Natty Bumppo, called “Leather-stocking.” He appears in five of F. Cooper’s novels: (1) The Deerslayer; (2) The Pathfinder; (3) “The Hawkeye,” in The Last of the Mohicans; (4) “Leather-stocking” in The Pioneers; and (5) “The Trapper,” in The Prairie, in which he dies.

Natural History of Enthusiasm (The), by Isaac Taylor (1829).

Natural Theology, popularly called Paley’s Evidences. An attempt to prove the existence, wisdom, and omnipotence of God from evidences of design in the works of nature. This book was once extremely popular, but is now partly obsolete.

Nature abhors a Vacuum. This was an axiom of the peripatetic philosophy, and was repeated by Galileo as an explanation of the rise of water for about thirty-two feet in wells, etc.

Nature and Art, a novel by Mrs. Inchbald (1796). (1) The two brothers, William and Henry Norwynn, are the opposites of each other in fortune and disposition. (2) The fates of William the seducer and Hannah whom he seduces are very different; William rises to the judicial bench: but Hannah sinks into infamy. The trial of Hannah is admirably told.

Nausicaa , daughter of Alcinous king of the Phœacians, who conducted Ulysses to the court of her father when he was shipwrecked on the coast.

Nausicaa, as she had gone down through the orchards and the oiive gardens to the sea, holding the golden cruse of oil in one hand; with her feet bare so that she might wade in the waves, and in her eyes the great soft wonder that must have come there when Odysseus awoke.—Ouida: Ariadné, i. 10.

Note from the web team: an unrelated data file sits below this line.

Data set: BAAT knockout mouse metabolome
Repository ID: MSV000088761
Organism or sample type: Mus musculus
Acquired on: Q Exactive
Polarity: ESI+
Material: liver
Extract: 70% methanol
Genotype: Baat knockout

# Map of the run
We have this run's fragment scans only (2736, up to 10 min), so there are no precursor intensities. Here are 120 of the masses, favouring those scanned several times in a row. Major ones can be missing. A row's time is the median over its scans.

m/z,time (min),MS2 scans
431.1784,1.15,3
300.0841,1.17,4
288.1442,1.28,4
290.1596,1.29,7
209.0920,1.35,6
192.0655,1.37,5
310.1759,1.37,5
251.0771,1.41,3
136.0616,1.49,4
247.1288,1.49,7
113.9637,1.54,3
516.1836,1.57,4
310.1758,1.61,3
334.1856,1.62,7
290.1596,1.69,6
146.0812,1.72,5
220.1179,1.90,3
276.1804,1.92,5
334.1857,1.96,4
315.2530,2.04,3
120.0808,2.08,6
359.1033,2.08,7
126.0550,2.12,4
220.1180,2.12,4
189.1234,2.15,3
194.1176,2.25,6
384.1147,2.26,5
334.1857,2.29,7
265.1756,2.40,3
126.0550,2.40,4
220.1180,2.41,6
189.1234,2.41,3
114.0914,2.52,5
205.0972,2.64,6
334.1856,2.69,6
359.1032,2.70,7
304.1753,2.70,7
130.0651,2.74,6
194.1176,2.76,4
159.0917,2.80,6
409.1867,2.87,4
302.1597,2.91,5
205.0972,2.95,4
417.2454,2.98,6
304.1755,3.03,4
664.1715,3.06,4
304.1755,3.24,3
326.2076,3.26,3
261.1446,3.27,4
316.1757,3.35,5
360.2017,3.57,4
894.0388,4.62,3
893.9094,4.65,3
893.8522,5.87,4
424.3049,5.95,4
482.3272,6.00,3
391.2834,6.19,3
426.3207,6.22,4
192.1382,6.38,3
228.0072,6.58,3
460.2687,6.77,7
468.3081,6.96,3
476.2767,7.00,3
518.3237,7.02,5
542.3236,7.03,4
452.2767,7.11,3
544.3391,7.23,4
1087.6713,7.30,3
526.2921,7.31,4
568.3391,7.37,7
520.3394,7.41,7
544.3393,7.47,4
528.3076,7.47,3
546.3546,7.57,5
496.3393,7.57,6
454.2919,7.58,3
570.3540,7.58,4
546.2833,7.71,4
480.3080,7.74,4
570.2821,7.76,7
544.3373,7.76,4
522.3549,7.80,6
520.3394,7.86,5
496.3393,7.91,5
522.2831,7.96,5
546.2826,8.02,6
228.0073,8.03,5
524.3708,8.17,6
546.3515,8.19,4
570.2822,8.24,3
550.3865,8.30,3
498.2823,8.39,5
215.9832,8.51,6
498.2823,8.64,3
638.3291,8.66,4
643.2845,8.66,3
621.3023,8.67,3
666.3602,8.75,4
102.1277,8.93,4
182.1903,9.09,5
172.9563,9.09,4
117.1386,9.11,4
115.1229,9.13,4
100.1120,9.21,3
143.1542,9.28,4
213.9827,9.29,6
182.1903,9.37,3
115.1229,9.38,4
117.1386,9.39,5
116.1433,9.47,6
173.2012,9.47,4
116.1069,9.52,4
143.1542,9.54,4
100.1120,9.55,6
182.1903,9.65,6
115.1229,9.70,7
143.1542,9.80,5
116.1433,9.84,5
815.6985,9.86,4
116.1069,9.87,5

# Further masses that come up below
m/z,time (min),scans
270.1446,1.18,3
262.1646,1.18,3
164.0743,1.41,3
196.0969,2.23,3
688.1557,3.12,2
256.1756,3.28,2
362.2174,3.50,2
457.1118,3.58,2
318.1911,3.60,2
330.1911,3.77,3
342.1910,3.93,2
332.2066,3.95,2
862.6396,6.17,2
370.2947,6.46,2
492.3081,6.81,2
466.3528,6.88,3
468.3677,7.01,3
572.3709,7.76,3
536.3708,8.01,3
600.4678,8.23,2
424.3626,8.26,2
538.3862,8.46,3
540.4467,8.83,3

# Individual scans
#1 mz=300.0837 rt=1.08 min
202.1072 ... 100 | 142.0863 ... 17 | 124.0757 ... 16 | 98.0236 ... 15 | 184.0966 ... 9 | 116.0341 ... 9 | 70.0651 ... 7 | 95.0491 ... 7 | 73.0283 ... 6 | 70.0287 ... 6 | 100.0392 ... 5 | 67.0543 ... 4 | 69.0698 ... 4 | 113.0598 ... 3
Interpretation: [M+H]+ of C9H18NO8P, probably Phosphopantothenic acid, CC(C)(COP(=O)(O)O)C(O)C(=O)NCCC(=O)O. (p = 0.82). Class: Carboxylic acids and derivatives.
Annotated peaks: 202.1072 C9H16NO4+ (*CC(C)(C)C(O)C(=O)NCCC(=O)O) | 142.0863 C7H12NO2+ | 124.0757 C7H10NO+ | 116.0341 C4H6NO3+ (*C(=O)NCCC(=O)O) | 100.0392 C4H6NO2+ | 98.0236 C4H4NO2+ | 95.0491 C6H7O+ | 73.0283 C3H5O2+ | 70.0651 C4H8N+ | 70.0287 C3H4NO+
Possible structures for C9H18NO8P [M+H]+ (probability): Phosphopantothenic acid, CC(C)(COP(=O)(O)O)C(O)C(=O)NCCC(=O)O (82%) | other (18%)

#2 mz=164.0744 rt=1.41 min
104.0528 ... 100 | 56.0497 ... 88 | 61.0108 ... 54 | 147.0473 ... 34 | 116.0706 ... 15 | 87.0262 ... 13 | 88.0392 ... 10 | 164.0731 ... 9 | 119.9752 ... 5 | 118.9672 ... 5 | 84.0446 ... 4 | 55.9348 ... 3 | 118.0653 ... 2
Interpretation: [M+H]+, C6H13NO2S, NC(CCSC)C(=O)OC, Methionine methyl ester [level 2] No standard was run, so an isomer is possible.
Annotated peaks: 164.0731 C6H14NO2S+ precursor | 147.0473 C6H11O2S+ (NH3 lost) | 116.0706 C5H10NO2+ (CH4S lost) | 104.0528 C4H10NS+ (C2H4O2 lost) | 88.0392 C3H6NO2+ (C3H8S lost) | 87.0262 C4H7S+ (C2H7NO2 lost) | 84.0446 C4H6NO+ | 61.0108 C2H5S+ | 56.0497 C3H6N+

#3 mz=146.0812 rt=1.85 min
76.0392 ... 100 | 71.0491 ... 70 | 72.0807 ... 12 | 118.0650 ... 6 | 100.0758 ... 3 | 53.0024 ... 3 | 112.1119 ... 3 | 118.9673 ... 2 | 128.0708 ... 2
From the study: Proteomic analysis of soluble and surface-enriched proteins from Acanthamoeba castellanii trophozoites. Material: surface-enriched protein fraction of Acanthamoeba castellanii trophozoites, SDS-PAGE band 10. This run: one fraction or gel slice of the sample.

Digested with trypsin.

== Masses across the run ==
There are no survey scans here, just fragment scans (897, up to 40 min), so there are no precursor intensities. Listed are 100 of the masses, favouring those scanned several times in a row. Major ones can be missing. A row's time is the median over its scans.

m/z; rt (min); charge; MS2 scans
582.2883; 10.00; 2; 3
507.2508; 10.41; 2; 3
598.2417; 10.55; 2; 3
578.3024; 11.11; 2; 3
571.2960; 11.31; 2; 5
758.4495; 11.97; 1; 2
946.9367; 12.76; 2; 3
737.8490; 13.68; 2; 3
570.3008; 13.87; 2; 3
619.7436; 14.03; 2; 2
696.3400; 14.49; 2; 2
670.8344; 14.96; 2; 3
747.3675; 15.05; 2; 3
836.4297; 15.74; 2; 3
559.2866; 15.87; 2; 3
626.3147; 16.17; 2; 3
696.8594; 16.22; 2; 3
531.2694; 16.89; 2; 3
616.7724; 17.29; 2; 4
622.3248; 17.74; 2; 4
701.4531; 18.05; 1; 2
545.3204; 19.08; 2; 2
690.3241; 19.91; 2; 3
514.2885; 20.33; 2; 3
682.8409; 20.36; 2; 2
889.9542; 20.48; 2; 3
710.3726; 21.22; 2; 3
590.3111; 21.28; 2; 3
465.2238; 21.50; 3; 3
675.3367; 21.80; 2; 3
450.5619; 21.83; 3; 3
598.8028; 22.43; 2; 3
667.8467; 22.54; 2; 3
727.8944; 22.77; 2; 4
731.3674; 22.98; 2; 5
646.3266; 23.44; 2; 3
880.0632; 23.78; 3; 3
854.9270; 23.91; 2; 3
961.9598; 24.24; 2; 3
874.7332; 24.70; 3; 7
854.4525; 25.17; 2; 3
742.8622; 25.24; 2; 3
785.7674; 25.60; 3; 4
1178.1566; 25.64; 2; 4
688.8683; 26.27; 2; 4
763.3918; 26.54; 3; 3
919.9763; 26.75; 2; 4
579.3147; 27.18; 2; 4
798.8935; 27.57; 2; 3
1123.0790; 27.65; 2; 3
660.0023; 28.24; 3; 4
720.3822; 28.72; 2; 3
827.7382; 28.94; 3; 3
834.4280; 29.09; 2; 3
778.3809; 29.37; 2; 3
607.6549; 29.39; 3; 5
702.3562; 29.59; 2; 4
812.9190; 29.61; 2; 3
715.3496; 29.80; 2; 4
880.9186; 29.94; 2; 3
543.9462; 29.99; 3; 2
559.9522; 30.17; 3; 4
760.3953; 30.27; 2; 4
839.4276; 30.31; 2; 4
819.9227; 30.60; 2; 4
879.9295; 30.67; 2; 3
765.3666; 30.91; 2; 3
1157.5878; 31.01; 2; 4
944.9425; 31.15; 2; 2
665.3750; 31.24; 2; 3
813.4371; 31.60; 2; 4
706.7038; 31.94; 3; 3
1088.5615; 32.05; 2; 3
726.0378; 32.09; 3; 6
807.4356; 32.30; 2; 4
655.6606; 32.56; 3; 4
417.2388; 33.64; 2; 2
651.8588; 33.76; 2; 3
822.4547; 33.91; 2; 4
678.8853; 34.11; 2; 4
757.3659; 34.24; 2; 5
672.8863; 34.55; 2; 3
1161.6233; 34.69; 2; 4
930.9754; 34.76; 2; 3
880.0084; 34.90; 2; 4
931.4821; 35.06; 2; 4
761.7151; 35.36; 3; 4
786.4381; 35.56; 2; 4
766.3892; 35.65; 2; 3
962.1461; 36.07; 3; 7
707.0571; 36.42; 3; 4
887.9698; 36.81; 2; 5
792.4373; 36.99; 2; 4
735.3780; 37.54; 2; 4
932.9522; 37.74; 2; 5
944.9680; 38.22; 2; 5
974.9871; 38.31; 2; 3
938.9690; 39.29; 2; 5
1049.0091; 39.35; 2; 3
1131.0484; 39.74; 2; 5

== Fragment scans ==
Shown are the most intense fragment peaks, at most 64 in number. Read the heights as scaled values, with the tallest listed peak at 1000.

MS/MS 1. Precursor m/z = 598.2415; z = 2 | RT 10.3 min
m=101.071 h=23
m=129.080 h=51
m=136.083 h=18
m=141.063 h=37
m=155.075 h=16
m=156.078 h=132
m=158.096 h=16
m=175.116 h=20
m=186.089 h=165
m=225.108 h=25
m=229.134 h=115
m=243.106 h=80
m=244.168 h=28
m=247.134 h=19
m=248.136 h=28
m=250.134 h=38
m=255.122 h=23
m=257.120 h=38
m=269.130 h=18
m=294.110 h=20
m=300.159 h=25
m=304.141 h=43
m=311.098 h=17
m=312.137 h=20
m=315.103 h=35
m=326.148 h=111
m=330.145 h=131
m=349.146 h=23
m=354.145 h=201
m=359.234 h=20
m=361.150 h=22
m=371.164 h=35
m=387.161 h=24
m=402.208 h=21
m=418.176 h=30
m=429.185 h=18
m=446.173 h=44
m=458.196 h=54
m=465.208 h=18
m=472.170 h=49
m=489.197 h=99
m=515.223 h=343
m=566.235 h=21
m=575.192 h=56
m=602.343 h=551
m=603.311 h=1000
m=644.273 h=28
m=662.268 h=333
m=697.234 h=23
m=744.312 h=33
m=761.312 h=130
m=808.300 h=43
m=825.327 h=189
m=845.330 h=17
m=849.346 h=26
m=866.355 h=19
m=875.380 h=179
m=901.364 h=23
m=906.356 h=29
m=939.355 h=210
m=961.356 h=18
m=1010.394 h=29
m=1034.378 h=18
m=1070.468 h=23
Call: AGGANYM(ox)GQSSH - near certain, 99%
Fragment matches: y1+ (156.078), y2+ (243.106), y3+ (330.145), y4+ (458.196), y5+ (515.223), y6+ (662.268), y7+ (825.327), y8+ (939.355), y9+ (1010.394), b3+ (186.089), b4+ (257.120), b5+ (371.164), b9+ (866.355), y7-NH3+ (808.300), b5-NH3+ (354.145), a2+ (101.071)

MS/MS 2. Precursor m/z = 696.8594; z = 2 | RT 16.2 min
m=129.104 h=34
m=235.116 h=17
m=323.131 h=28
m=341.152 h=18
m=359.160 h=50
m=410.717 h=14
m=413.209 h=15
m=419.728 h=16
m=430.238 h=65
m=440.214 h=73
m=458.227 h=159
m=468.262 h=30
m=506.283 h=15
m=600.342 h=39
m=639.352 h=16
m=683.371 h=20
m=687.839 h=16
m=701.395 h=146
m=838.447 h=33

Navigation (The Father of), don Henrique duke of Viseo, one of the greatest men that Portugal has produced (1394–1460).

The Father of British-Inland Navigation, Francis Egerton, duke of Bridgewater 1736–1803)

Naviget Anticyram (Horace: Sat., ii. 3, 166), Anticyra, in Thessaly, famous for hellebore, a remedy for madness; hence, when a person acted foolishly, he was told to go to Anticyra, as we should say, “to get his simples cut.”

Naxian Groves. Naxos (now Naxia), an island of the Ægean Sea or the Archipelago, was noted for its wines.

fair Baccantés, Wild from Naxian groves.

Longfellow: Drinking Song.

Neæra, a fancy name used by Horace, Virgil, and Tibullus, as a synonym of sweetheart.

To sport with A maryllis in the shade,
Or with the tangles of Neæra’s hair.

   —Milton: Lycidas (1638).

Nealliny , a suttee, the young widow of Arvalan son of Kehama.—Southey: Curse of Kehama, i. 11 (1809).

Nebuchadnezzar [Ne-boch-ad-ne-Tzar], in Russian, means “there is no God but the czar.”—Notes and Queries (July 21, 1877).

Necessity. Longfellow, in The Wayside Inn (1863), says the student—

Quoted Horace, where he sings
The dire Necessity of things,
That drives into the roof sublime
Of new-built houses of the great,
The adamantine nails of Fate.

  By PanEris using Melati.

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